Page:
Anaphylactic shock symptoms

Frequent Symptoms

Anaphylaxis is primarily an allergic reaction. Allergic reactions become anaphylaxis once an allergy begins to affect more than one body system, such as the skin and respiratory system. Anaphylaxis comes on suddenly and the symptoms progress quickly. It will develop most commonly after eating, getting stung by an insect, or taking medications.

Symptoms can be seen in many parts of the body:1

  • Skin: You may have flushing and itching. Hives can develop, which are raised itchy bumps that blanch (turn white) when you press on them. Angioedema can develop, which is swelling under the skin.
  • Eyes: You may have signs of irritation including itching, redness, production of tears, and the skin may swell around the eyes.
  • Upper respiratory: Congestion, a runny nose, and sneezing can develop. You can feel throat swelling, choking, or hoarseness.
  • Oral: You may experience a swollen tongue, lips, or throat, or abnormal taste sensations.
  • Lower respiratory: You can have difficulty breathing, wheezing, and chest tightness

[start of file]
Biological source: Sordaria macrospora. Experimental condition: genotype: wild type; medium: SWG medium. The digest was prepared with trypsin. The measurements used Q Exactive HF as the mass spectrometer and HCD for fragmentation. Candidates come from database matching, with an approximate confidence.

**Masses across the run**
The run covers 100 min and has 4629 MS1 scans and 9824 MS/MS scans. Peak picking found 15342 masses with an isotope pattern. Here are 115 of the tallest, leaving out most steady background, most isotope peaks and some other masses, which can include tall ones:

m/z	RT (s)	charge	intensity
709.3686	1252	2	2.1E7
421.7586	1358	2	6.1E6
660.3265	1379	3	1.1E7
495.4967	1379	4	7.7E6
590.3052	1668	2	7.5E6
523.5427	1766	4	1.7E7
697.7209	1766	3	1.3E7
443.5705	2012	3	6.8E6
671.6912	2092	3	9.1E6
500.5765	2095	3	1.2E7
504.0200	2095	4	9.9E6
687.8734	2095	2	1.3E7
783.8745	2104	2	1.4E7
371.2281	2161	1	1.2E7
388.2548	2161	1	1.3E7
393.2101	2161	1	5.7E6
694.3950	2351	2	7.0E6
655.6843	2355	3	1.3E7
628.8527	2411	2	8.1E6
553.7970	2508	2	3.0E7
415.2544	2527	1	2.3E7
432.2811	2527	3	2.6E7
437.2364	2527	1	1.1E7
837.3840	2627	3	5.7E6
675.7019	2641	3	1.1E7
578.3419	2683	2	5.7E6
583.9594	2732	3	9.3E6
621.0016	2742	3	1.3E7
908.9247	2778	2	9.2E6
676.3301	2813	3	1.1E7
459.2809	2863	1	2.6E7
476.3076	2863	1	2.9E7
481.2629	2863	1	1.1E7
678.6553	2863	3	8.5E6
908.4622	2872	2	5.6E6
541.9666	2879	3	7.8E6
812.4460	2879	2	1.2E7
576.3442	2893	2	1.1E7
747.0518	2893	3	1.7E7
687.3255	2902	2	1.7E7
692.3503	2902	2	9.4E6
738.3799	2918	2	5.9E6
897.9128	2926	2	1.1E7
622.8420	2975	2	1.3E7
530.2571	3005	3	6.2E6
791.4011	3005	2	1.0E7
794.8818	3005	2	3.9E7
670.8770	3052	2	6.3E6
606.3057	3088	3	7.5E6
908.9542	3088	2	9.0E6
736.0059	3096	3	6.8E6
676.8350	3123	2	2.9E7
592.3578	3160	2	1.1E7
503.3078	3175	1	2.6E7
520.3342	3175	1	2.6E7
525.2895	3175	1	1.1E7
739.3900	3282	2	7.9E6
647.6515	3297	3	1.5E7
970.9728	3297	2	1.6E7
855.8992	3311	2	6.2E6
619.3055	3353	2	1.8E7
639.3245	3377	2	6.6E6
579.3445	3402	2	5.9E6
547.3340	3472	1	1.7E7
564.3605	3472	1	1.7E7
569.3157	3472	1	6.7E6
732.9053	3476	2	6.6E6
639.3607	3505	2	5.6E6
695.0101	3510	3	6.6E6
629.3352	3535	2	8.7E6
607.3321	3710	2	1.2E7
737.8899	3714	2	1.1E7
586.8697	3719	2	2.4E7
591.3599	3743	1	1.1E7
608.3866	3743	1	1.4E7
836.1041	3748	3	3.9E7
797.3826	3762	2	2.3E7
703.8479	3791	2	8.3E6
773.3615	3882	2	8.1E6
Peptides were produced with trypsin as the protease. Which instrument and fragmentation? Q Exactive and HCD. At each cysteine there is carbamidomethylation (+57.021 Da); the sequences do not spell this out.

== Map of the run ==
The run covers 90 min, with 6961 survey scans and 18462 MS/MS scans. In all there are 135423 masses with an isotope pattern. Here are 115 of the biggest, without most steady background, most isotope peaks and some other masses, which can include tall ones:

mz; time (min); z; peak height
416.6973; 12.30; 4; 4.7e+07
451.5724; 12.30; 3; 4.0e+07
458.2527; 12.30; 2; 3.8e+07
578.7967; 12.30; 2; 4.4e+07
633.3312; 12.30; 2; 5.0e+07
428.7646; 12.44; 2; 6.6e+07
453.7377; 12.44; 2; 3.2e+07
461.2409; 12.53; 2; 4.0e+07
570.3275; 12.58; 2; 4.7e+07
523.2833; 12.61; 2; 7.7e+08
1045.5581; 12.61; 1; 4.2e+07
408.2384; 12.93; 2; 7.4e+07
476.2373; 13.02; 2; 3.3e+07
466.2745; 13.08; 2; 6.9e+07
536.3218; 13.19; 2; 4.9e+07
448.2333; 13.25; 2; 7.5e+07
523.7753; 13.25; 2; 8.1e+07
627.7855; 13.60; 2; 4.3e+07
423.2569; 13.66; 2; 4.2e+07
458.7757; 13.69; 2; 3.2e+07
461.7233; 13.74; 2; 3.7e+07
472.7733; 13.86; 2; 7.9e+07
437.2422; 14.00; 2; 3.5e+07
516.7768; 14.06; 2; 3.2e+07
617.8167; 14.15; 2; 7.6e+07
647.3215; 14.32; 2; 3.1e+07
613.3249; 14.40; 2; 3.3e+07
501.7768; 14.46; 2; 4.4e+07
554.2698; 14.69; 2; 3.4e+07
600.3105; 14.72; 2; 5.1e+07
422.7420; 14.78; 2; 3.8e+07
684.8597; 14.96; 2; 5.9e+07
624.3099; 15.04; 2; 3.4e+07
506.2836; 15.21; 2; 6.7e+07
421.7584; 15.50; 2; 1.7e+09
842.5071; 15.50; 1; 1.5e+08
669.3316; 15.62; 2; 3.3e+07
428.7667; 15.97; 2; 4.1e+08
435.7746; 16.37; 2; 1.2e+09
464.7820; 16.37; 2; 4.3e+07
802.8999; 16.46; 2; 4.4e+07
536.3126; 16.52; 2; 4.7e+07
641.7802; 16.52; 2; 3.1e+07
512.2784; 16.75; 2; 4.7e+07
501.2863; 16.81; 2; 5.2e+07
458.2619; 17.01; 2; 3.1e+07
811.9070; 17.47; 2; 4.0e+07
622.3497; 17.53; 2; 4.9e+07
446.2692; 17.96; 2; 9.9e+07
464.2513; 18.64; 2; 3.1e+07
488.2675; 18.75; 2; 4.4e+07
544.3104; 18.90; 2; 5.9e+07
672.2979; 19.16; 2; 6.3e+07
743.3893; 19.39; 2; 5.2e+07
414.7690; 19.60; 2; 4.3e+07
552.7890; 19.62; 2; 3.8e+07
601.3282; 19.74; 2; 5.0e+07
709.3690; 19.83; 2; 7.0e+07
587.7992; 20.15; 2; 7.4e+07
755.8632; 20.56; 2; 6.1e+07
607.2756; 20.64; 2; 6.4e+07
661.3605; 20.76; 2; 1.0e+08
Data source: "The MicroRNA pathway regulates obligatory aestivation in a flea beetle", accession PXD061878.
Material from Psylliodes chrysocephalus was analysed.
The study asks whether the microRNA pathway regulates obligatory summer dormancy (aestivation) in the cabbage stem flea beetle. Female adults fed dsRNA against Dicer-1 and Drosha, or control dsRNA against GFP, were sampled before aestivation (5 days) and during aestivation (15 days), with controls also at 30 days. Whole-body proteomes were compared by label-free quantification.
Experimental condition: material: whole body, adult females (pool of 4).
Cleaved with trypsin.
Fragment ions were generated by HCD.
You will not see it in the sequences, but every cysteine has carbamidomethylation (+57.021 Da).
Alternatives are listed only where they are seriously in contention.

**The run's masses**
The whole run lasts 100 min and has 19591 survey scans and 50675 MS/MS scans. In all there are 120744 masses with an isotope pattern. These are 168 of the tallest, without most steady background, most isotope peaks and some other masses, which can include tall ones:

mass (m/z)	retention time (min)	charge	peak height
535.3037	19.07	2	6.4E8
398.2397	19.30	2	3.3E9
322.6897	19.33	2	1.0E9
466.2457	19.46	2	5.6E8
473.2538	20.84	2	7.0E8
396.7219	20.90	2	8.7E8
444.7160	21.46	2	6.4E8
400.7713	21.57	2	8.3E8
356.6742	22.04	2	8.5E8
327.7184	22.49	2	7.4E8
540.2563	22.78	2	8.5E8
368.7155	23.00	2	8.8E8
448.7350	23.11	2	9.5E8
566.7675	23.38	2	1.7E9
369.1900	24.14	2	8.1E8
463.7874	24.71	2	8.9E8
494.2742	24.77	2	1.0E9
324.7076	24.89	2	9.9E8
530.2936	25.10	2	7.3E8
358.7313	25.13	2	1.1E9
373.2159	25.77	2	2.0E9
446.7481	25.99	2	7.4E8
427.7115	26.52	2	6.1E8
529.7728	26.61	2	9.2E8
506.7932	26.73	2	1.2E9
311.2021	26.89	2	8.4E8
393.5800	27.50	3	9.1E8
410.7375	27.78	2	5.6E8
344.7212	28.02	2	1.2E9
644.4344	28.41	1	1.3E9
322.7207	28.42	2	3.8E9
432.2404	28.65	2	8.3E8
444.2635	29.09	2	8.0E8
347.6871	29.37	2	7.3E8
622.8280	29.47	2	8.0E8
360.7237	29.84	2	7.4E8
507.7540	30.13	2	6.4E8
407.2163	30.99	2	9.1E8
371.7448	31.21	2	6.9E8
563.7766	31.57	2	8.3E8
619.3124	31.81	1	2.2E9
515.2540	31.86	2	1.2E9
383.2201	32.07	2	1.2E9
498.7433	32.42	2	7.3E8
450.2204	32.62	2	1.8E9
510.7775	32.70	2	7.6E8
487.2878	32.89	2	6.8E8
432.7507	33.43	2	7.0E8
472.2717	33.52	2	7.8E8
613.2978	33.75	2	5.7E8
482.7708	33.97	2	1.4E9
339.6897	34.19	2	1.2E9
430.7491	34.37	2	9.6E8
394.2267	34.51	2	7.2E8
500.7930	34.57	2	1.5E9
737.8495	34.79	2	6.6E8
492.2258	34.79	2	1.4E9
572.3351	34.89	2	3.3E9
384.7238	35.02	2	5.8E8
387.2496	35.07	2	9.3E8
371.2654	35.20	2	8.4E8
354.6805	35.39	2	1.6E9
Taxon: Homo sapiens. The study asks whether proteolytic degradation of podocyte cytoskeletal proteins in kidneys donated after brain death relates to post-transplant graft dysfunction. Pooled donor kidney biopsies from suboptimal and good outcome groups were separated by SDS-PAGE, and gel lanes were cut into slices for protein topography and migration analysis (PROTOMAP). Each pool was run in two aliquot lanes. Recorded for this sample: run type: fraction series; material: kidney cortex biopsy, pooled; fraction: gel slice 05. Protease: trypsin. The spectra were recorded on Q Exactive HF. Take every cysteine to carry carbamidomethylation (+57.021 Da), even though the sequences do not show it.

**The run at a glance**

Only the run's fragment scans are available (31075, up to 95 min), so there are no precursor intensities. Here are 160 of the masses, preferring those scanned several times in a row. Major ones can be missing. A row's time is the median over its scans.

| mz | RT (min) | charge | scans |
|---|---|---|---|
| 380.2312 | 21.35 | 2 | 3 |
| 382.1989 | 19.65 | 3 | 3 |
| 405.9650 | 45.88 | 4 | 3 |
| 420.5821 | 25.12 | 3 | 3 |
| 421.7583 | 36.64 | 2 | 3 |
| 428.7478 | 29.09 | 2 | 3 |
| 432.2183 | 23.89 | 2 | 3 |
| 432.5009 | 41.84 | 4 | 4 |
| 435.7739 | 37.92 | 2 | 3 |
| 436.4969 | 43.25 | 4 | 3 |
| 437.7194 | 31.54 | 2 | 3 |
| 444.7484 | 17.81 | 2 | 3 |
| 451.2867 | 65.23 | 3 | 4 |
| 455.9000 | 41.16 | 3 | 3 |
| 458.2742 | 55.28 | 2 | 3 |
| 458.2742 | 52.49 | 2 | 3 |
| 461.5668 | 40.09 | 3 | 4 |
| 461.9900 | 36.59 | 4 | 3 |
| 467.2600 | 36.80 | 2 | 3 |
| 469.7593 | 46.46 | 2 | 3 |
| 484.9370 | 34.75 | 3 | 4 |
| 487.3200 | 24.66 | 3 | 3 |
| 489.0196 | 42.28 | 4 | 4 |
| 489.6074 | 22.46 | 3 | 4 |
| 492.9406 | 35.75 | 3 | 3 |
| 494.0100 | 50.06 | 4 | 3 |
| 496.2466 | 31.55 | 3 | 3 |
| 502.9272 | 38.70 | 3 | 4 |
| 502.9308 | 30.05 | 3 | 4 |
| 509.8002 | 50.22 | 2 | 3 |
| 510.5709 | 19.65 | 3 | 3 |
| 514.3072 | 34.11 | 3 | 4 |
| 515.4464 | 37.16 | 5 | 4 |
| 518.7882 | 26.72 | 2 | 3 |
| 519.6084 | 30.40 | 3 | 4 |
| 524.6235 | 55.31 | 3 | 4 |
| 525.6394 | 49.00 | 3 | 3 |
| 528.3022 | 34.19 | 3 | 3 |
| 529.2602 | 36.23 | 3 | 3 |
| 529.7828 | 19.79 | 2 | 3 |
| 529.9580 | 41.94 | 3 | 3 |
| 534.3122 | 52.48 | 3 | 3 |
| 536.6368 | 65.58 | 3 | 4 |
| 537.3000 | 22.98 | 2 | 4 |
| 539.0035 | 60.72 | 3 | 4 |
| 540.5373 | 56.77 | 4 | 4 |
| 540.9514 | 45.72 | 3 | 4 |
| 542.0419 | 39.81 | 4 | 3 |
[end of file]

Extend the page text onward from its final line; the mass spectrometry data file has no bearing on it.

• Circulatory: You may have a rapid or slow heartbeat and low blood pressure. You may feel dizzy, faint, or you may pass out.
  • Nervous system: You can become anxious or confused, have slurred speech, and may even feel a sense of impending doom.
  • Digestive system: Nausea, vomiting, diarrhea, or abdominal pain may be experienced.

Anaphylactic Shock

Anaphylaxis becomes anaphylactic shock when a person shows signs of low blood pressure:

  • Confusion
  • Weakness
  • Pale color
  • Unconsciousness

Anaphylactic shock often includes shortness of breath. A person doesn’t always have trouble breathing, but if the symptom is present, it’s a good indicator that the allergic reaction is turning into anaphylaxis.

Allergen Exposure as a Sign

It’s easier to identify the signs and symptoms of anaphylactic shock if there is a known allergen exposure. For instance, those with allergies to bee stings will usually know they’ve been stung. Anyone who’s had allergic reactions in the past should be aware of any symptoms, even if no allergen exposure has been identified. For example, people with food allergies are more likely to have anaphylaxis while eating even when they don’t think they’re eating the food they are allergic to.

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